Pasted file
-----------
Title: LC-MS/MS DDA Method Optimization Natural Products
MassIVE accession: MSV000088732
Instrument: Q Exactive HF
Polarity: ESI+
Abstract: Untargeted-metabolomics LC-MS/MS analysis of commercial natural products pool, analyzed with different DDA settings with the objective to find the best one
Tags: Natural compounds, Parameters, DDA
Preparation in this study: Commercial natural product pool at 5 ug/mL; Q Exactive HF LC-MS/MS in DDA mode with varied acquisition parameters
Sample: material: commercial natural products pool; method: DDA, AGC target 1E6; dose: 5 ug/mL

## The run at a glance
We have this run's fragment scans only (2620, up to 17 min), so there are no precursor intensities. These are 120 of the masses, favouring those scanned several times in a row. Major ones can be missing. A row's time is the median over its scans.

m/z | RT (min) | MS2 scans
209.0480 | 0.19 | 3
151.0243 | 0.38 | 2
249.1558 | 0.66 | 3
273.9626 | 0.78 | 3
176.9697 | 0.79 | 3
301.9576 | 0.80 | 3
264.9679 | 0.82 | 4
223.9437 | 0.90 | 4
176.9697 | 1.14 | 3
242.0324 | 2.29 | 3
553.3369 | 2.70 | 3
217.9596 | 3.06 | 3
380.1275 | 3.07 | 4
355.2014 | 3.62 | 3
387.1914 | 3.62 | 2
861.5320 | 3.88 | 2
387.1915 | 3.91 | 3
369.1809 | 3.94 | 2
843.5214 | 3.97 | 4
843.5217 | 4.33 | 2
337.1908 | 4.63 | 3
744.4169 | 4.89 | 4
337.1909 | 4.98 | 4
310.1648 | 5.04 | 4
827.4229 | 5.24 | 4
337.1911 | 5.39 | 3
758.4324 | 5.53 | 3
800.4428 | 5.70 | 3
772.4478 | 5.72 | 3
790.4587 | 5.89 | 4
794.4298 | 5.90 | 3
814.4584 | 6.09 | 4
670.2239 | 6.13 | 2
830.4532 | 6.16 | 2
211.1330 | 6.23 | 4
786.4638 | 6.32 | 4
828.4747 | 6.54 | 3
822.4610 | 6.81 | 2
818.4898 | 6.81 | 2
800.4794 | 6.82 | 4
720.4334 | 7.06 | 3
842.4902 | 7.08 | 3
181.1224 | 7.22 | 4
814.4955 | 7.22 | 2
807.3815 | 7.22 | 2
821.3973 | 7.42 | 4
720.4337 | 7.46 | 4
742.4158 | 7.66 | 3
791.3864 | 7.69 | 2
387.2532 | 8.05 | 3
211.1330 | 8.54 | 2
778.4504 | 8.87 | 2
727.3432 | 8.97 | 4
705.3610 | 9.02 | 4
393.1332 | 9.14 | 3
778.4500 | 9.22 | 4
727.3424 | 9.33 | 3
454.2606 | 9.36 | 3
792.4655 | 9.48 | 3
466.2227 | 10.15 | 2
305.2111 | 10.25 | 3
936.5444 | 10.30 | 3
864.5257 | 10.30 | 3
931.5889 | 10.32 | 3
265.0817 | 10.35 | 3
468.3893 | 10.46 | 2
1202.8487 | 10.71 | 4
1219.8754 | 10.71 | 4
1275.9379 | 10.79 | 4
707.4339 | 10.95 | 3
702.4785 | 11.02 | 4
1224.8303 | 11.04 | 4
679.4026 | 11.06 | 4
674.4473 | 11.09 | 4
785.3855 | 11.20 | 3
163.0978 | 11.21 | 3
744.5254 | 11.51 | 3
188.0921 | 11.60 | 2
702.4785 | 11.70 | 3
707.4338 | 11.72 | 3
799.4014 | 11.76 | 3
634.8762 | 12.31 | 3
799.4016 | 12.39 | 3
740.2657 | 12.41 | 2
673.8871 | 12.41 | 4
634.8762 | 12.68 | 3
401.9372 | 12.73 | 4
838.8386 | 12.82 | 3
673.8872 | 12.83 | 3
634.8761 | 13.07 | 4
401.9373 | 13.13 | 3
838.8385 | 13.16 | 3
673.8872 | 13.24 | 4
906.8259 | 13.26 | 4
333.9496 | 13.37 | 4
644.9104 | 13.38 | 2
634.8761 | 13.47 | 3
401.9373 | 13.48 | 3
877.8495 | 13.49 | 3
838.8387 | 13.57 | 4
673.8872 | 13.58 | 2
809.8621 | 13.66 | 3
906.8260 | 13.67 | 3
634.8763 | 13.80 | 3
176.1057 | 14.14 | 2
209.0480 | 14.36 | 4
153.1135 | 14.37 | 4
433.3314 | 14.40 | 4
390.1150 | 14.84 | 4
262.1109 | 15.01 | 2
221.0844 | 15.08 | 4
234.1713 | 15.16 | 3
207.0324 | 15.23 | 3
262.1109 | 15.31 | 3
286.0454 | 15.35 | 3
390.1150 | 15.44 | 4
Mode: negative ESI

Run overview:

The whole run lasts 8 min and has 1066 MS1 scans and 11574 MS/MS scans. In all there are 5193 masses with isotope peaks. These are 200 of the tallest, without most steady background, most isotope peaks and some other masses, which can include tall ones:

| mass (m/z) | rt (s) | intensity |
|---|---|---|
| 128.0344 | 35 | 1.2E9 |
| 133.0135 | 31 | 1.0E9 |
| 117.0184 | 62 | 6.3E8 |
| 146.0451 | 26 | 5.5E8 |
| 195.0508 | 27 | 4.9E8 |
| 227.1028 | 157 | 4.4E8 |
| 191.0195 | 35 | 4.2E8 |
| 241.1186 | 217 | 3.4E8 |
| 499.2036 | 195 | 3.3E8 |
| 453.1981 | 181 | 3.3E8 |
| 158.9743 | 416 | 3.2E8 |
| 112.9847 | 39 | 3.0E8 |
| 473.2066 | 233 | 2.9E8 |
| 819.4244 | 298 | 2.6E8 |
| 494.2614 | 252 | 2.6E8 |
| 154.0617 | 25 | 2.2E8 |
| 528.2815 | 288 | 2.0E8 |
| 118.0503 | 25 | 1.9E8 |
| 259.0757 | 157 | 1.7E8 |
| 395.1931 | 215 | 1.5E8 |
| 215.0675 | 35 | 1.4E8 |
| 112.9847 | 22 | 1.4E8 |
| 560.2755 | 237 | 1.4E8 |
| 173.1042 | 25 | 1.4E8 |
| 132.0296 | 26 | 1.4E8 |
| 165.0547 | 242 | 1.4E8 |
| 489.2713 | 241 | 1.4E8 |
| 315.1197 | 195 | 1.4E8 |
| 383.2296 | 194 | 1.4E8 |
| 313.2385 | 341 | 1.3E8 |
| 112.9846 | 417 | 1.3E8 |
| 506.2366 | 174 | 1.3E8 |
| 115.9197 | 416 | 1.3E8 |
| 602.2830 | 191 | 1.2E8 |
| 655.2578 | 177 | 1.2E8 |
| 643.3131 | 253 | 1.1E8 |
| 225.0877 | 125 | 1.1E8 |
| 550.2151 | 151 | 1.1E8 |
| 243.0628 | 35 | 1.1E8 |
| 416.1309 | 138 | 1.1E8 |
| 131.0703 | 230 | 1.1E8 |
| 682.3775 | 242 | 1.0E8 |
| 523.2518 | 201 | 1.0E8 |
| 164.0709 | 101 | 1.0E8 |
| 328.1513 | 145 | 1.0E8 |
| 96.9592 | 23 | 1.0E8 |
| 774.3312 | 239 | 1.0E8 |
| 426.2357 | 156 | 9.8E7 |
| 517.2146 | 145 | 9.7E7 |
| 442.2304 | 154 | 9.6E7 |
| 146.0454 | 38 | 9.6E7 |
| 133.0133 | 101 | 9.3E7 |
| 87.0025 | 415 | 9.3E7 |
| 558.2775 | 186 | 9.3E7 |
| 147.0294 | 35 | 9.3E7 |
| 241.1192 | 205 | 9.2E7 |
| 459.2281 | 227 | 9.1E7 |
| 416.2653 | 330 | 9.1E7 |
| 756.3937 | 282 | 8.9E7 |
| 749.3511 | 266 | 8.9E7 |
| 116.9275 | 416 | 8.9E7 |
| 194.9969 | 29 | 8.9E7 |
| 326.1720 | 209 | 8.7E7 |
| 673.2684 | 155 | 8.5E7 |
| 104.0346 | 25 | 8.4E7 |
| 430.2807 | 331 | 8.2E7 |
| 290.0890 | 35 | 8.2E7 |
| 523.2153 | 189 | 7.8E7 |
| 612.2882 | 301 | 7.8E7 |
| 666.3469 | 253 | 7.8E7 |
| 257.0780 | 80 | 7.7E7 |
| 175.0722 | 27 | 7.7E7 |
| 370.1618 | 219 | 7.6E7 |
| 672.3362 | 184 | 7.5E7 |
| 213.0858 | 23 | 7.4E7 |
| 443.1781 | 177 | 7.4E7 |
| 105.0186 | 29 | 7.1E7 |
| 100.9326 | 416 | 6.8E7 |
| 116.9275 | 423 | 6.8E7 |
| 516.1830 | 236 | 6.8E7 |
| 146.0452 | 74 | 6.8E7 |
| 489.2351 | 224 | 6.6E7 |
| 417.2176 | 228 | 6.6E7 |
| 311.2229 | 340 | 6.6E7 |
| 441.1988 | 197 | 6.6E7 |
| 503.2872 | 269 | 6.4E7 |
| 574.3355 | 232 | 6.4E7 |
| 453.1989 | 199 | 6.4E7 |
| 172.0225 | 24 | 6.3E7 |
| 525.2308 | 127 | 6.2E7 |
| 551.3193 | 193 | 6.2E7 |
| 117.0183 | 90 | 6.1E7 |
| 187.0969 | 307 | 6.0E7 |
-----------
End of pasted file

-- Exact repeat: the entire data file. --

Title: LC-MS/MS DDA Method Optimization Natural Products
MassIVE accession: MSV000088732
Instrument: Q Exactive HF
Polarity: ESI+
Abstract: Untargeted-metabolomics LC-MS/MS analysis of commercial natural products pool, analyzed with different DDA settings with the objective to find the best one
Tags: Natural compounds, Parameters, DDA
Preparation in this study: Commercial natural product pool at 5 ug/mL; Q Exactive HF LC-MS/MS in DDA mode with varied acquisition parameters
Sample: material: commercial natural products pool; method: DDA, AGC target 1E6; dose: 5 ug/mL

## The run at a glance
We have this run's fragment scans only (2620, up to 17 min), so there are no precursor intensities. These are 120 of the masses, favouring those scanned several times in a row. Major ones can be missing. A row's time is the median over its scans.

m/z | RT (min) | MS2 scans
209.0480 | 0.19 | 3
151.0243 | 0.38 | 2
249.1558 | 0.66 | 3
273.9626 | 0.78 | 3
176.9697 | 0.79 | 3
301.9576 | 0.80 | 3
264.9679 | 0.82 | 4
223.9437 | 0.90 | 4
176.9697 | 1.14 | 3
242.0324 | 2.29 | 3
553.3369 | 2.70 | 3
217.9596 | 3.06 | 3
380.1275 | 3.07 | 4
355.2014 | 3.62 | 3
387.1914 | 3.62 | 2
861.5320 | 3.88 | 2
387.1915 | 3.91 | 3
369.1809 | 3.94 | 2
843.5214 | 3.97 | 4
843.5217 | 4.33 | 2
337.1908 | 4.63 | 3
744.4169 | 4.89 | 4
337.1909 | 4.98 | 4
310.1648 | 5.04 | 4
827.4229 | 5.24 | 4
337.1911 | 5.39 | 3
758.4324 | 5.53 | 3
800.4428 | 5.70 | 3
772.4478 | 5.72 | 3
790.4587 | 5.89 | 4
794.4298 | 5.90 | 3
814.4584 | 6.09 | 4
670.2239 | 6.13 | 2
830.4532 | 6.16 | 2
211.1330 | 6.23 | 4
786.4638 | 6.32 | 4
828.4747 | 6.54 | 3
822.4610 | 6.81 | 2
818.4898 | 6.81 | 2
800.4794 | 6.82 | 4
720.4334 | 7.06 | 3
842.4902 | 7.08 | 3
181.1224 | 7.22 | 4
814.4955 | 7.22 | 2
807.3815 | 7.22 | 2
821.3973 | 7.42 | 4
720.4337 | 7.46 | 4
742.4158 | 7.66 | 3
791.3864 | 7.69 | 2
387.2532 | 8.05 | 3
211.1330 | 8.54 | 2
778.4504 | 8.87 | 2
727.3432 | 8.97 | 4
705.3610 | 9.02 | 4
393.1332 | 9.14 | 3
778.4500 | 9.22 | 4
727.3424 | 9.33 | 3
454.2606 | 9.36 | 3
792.4655 | 9.48 | 3
466.2227 | 10.15 | 2
305.2111 | 10.25 | 3
936.5444 | 10.30 | 3
864.5257 | 10.30 | 3
931.5889 | 10.32 | 3
265.0817 | 10.35 | 3
468.3893 | 10.46 | 2
1202.8487 | 10.71 | 4
1219.8754 | 10.71 | 4
1275.9379 | 10.79 | 4
707.4339 | 10.95 | 3
702.4785 | 11.02 | 4
1224.8303 | 11.04 | 4
679.4026 | 11.06 | 4
674.4473 | 11.09 | 4
785.3855 | 11.20 | 3
163.0978 | 11.21 | 3
744.5254 | 11.51 | 3
188.0921 | 11.60 | 2
702.4785 | 11.70 | 3
707.4338 | 11.72 | 3
799.4014 | 11.76 | 3
634.8762 | 12.31 | 3
799.4016 | 12.39 | 3
740.2657 | 12.41 | 2
673.8871 | 12.41 | 4
634.8762 | 12.68 | 3
401.9372 | 12.73 | 4
838.8386 | 12.82 | 3
673.8872 | 12.83 | 3
634.8761 | 13.07 | 4
401.9373 | 13.13 | 3
838.8385 | 13.16 | 3
673.8872 | 13.24 | 4
906.8259 | 13.26 | 4
333.9496 | 13.37 | 4
644.9104 | 13.38 | 2
634.8761 | 13.47 | 3
401.9373 | 13.48 | 3
877.8495 | 13.49 | 3
838.8387 | 13.57 | 4
673.8872 | 13.58 | 2
809.8621 | 13.66 | 3
906.8260 | 13.67 | 3
634.8763 | 13.80 | 3
176.1057 | 14.14 | 2
209.0480 | 14.36 | 4
153.1135 | 14.37 | 4
433.3314 | 14.40 | 4
390.1150 | 14.84 | 4
262.1109 | 15.01 | 2
221.0844 | 15.08 | 4
234.1713 | 15.16 | 3
207.0324 | 15.23 | 3
262.1109 | 15.31 | 3
286.0454 | 15.35 | 3
390.1150 | 15.44 | 4
Mode: negative ESI

Run overview:

The whole run lasts 8 min and has 1066 MS1 scans and 11574 MS/MS scans. In all there are 5193 masses with isotope peaks. These are 200 of the tallest, without most steady background, most isotope peaks and some other masses, which can include tall ones:

| mass (m/z) | rt (s) | intensity |
|---|---|---|
| 128.0344 | 35 | 1.2E9 |
| 133.0135 | 31 | 1.0E9 |
| 117.0184 | 62 | 6.3E8 |
| 146.0451 | 26 | 5.5E8 |
| 195.0508 | 27 | 4.9E8 |
| 227.1028 | 157 | 4.4E8 |
| 191.0195 | 35 | 4.2E8 |
| 241.1186 | 217 | 3.4E8 |
| 499.2036 | 195 | 3.3E8 |
| 453.1981 | 181 | 3.3E8 |
| 158.9743 | 416 | 3.2E8 |
| 112.9847 | 39 | 3.0E8 |
| 473.2066 | 233 | 2.9E8 |
| 819.4244 | 298 | 2.6E8 |
| 494.2614 | 252 | 2.6E8 |
| 154.0617 | 25 | 2.2E8 |
| 528.2815 | 288 | 2.0E8 |
| 118.0503 | 25 | 1.9E8 |
| 259.0757 | 157 | 1.7E8 |
| 395.1931 | 215 | 1.5E8 |
| 215.0675 | 35 | 1.4E8 |
| 112.9847 | 22 | 1.4E8 |
| 560.2755 | 237 | 1.4E8 |
| 173.1042 | 25 | 1.4E8 |
| 132.0296 | 26 | 1.4E8 |
| 165.0547 | 242 | 1.4E8 |
| 489.2713 | 241 | 1.4E8 |
| 315.1197 | 195 | 1.4E8 |
| 383.2296 | 194 | 1.4E8 |
| 313.2385 | 341 | 1.3E8 |
| 112.9846 | 417 | 1.3E8 |
| 506.2366 | 174 | 1.3E8 |
| 115.9197 | 416 | 1.3E8 |
| 602.2830 | 191 | 1.2E8 |
| 655.2578 | 177 | 1.2E8 |
| 643.3131 | 253 | 1.1E8 |
| 225.0877 | 125 | 1.1E8 |
| 550.2151 | 151 | 1.1E8 |
| 243.0628 | 35 | 1.1E8 |
| 416.1309 | 138 | 1.1E8 |
| 131.0703 | 230 | 1.1E8 |
| 682.3775 | 242 | 1.0E8 |
| 523.2518 | 201 | 1.0E8 |
| 164.0709 | 101 | 1.0E8 |
| 328.1513 | 145 | 1.0E8 |
| 96.9592 | 23 | 1.0E8 |
| 774.3312 | 239 | 1.0E8 |
| 426.2357 | 156 | 9.8E7 |
| 517.2146 | 145 | 9.7E7 |
| 442.2304 | 154 | 9.6E7 |
| 146.0454 | 38 | 9.6E7 |
| 133.0133 | 101 | 9.3E7 |
| 87.0025 | 415 | 9.3E7 |
| 558.2775 | 186 | 9.3E7 |
| 147.0294 | 35 | 9.3E7 |
| 241.1192 | 205 | 9.2E7 |
| 459.2281 | 227 | 9.1E7 |
| 416.2653 | 330 | 9.1E7 |
| 756.3937 | 282 | 8.9E7 |
| 749.3511 | 266 | 8.9E7 |
| 116.9275 | 416 | 8.9E7 |
| 194.9969 | 29 | 8.9E7 |
| 326.1720 | 209 | 8.7E7 |
| 673.2684 | 155 | 8.5E7 |
| 104.0346 | 25 | 8.4E7 |
| 430.2807 | 331 | 8.2E7 |
| 290.0890 | 35 | 8.2E7 |
| 523.2153 | 189 | 7.8E7 |
| 612.2882 | 301 | 7.8E7 |
| 666.3469 | 253 | 7.8E7 |
| 257.0780 | 80 | 7.7E7 |
| 175.0722 | 27 | 7.7E7 |
| 370.1618 | 219 | 7.6E7 |
| 672.3362 | 184 | 7.5E7 |
| 213.0858 | 23 | 7.4E7 |
| 443.1781 | 177 | 7.4E7 |
| 105.0186 | 29 | 7.1E7 |
| 100.9326 | 416 | 6.8E7 |
| 116.9275 | 423 | 6.8E7 |
| 516.1830 | 236 | 6.8E7 |
| 146.0452 | 74 | 6.8E7 |
| 489.2351 | 224 | 6.6E7 |
| 417.2176 | 228 | 6.6E7 |
| 311.2229 | 340 | 6.6E7 |
| 441.1988 | 197 | 6.6E7 |
| 503.2872 | 269 | 6.4E7 |
| 574.3355 | 232 | 6.4E7 |
| 453.1989 | 199 | 6.4E7 |
| 172.0225 | 24 | 6.3E7 |
| 525.2308 | 127 | 6.2E7 |
| 551.3193 | 193 | 6.2E7 |
| 117.0183 | 90 | 6.1E7 |
| 187.0969 | 307 | 6.0E7 |